15 Problem The problem: we may need to increase λ and compute the lower/upper bounds for many rounds before we eventually find the k-BCT results. The λ-NN search will run for many rounds for every query location. (let λ be a constant k initially, and Δ be k as well) round 1: 1 – k nearest neighbors round 2: 1 – 2k nearest neighbors … round i: 1 – i*k nearest neighbors Trajectory points are visited multiple times. Normally, λ >> k, so the complexity is λ^2.

16 Problem The problem: we may need to increase λ and compute the lower/upper bounds for many rounds before we eventually find the k-BCT results. The λ-NN search will run for many rounds for every query location. (let λ be a constant k initially, and Δ be k as well) round 1: 1 – k nearest neighbors round 2: 1 – 2k nearest neighbors … round i: 1 – i*k nearest neighbors Normally, λ >> k, so the complexity is lambda square. Can we reduce the overlapped search regions?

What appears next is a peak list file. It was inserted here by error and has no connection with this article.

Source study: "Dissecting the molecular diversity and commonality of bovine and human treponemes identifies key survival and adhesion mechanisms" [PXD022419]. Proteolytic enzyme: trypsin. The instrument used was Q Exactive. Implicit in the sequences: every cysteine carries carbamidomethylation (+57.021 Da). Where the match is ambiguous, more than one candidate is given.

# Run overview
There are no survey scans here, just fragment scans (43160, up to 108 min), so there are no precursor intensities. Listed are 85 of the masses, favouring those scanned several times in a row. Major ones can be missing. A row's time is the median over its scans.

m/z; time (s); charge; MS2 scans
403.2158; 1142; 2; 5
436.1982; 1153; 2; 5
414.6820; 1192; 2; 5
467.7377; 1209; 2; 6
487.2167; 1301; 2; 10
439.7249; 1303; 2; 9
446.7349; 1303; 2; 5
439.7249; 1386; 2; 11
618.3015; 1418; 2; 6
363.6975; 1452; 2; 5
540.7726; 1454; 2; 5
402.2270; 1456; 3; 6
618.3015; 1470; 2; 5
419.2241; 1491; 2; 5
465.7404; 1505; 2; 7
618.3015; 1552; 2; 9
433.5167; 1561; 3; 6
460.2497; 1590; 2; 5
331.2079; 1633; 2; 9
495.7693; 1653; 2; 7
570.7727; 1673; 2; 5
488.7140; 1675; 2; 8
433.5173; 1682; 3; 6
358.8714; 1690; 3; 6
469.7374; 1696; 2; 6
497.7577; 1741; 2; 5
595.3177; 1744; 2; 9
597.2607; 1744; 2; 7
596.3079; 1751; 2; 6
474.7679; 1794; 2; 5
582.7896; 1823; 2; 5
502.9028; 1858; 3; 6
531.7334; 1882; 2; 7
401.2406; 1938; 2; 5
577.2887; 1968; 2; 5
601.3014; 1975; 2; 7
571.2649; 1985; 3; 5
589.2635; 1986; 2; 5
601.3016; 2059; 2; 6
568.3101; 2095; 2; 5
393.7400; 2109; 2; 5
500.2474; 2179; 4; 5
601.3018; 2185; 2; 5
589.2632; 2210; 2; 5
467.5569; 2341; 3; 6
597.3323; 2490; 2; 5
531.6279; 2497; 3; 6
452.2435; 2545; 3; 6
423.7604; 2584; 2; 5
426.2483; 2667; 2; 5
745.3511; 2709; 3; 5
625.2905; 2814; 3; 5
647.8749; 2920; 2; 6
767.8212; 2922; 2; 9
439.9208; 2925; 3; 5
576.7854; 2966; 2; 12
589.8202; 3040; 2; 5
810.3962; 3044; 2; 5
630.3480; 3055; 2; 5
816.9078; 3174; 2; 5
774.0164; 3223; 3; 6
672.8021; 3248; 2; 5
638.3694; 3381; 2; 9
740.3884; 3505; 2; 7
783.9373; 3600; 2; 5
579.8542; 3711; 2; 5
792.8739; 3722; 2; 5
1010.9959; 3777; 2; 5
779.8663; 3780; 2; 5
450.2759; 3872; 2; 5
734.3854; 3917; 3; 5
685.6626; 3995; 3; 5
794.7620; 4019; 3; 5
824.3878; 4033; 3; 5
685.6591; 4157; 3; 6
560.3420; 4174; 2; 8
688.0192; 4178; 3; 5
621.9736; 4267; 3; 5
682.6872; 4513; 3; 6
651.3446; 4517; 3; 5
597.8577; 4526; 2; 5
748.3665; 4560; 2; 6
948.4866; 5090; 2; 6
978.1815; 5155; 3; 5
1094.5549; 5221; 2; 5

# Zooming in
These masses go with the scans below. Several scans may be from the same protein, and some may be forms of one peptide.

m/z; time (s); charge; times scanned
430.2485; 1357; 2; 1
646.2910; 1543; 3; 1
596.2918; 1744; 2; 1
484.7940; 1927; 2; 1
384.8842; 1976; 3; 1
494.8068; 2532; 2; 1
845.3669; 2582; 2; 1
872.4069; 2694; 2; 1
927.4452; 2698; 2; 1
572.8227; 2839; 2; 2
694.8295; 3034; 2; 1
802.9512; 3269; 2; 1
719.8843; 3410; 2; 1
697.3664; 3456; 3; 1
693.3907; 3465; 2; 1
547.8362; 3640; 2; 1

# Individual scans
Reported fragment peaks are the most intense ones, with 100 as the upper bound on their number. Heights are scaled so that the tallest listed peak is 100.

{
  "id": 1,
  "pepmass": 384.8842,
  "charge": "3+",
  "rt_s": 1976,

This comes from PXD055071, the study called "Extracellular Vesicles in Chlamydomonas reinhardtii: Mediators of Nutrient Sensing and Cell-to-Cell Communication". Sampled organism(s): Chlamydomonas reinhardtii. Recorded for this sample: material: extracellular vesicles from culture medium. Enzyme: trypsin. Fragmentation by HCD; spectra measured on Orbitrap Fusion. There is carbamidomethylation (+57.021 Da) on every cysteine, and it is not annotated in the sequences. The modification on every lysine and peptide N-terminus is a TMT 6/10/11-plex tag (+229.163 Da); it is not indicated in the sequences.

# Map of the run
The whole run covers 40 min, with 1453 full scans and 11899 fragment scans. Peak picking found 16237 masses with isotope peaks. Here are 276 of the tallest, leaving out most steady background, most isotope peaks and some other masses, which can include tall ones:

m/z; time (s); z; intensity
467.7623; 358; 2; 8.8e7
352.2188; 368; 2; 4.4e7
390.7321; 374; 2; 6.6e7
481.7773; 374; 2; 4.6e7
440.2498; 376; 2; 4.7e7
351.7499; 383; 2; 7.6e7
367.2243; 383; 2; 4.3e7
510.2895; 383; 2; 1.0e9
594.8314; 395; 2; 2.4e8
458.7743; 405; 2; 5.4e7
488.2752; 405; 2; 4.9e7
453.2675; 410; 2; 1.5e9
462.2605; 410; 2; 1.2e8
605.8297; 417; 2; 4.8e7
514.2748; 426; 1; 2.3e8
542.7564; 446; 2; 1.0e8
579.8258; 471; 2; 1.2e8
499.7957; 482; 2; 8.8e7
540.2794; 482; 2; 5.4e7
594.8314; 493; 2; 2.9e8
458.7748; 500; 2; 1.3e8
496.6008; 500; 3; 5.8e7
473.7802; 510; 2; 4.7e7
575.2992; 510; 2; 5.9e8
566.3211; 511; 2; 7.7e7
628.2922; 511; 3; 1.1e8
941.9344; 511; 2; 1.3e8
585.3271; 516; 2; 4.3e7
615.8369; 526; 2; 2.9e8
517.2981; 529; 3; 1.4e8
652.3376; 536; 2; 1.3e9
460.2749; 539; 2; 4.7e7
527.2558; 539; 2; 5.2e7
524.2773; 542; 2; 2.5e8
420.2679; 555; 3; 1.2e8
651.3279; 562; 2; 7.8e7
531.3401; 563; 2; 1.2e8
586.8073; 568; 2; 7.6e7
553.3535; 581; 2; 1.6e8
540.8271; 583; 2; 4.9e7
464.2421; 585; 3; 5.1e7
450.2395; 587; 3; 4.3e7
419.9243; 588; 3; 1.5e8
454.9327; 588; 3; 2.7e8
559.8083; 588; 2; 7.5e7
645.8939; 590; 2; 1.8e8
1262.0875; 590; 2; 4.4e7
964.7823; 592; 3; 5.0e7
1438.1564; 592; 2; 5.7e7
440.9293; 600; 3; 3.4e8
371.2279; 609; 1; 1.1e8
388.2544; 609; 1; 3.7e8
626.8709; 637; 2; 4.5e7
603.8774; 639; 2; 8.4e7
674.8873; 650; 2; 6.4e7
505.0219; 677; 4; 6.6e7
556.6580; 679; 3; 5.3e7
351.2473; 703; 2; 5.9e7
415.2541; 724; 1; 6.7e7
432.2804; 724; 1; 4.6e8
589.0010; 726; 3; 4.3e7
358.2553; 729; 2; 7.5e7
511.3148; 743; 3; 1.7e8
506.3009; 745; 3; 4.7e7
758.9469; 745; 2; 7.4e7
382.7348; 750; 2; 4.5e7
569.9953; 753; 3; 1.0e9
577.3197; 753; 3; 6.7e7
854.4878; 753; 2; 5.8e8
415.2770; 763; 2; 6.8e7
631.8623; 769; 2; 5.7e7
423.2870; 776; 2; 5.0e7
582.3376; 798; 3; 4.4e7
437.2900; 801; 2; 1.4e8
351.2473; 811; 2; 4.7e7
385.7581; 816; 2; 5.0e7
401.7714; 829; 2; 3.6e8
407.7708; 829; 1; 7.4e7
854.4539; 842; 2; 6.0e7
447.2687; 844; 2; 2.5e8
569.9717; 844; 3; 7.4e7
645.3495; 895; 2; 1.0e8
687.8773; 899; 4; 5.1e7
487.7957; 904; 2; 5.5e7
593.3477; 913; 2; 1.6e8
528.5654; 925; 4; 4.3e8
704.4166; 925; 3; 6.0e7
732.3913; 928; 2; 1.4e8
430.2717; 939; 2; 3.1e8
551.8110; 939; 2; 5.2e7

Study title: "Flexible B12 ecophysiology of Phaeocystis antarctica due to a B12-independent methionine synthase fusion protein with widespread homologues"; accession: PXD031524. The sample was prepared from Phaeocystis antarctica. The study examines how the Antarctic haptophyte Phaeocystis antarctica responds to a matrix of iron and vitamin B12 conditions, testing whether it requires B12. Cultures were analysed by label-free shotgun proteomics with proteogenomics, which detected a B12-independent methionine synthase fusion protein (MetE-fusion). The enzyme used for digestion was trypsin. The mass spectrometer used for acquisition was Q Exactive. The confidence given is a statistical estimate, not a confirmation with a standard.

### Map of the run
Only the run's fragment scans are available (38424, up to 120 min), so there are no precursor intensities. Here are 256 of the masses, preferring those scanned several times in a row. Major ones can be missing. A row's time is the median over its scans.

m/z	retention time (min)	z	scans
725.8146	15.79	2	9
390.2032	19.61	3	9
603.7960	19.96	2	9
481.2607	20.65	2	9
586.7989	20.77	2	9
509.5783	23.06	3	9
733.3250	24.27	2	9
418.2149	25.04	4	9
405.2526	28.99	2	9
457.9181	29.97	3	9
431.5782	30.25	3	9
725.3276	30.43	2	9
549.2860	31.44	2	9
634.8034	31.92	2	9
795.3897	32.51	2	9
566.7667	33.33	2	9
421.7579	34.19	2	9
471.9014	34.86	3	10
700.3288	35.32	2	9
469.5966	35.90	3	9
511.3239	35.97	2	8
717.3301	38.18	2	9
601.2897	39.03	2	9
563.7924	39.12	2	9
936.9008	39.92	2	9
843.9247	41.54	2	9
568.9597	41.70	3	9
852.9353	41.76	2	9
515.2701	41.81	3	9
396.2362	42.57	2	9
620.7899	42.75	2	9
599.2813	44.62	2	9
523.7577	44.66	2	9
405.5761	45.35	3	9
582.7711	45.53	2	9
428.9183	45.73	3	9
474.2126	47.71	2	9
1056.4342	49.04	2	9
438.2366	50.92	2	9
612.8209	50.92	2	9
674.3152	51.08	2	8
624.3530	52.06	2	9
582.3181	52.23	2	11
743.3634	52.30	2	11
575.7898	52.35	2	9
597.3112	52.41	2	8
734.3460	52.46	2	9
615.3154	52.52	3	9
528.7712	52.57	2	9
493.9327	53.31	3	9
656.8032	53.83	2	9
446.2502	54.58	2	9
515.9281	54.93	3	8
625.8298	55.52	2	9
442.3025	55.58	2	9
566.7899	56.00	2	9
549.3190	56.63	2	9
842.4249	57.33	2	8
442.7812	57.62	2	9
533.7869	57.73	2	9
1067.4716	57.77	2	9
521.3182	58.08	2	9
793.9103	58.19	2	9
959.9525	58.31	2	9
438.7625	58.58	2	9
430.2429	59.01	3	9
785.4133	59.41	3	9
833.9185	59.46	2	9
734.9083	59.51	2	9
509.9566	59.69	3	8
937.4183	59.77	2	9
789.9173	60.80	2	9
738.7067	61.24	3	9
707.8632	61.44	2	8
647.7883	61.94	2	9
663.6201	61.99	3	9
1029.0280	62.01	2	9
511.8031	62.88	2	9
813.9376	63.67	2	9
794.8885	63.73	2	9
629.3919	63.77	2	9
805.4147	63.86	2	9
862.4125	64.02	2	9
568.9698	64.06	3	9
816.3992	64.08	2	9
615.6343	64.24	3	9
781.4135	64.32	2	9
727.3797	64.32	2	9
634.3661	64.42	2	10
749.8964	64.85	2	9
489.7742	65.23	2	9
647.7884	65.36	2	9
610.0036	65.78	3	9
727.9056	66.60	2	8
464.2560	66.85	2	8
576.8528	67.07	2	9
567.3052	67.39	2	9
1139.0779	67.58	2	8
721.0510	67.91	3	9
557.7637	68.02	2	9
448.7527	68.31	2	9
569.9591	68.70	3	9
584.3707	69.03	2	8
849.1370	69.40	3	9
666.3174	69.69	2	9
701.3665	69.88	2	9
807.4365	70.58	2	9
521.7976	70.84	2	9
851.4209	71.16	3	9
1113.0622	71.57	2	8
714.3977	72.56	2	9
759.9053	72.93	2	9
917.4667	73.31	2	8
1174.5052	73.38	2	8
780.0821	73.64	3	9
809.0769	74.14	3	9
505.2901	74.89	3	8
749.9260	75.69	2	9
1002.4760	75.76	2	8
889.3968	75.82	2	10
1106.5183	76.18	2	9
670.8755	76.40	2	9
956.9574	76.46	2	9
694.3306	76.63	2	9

17 Efficiency study of the IKNN Adaption of the λ-NN algorithm The best-first nearest neighbor search [Hjaltason et al., TODS99] A priority queue is maintained to store all the R-tree entries that have yet to be visited, using the MINDIST as a key. So it visits MBRs/Objects in the order of the MINDIST. The depth-first nearest neighbor search [Roussopoulos et al., SIGMOD95] It recursively traverses the R-tree level by level in a depth-first manner, while maintaining a global list of k nearest candidates found so far. Estimate the performance of the IKNN adopting different λ-NN algorithms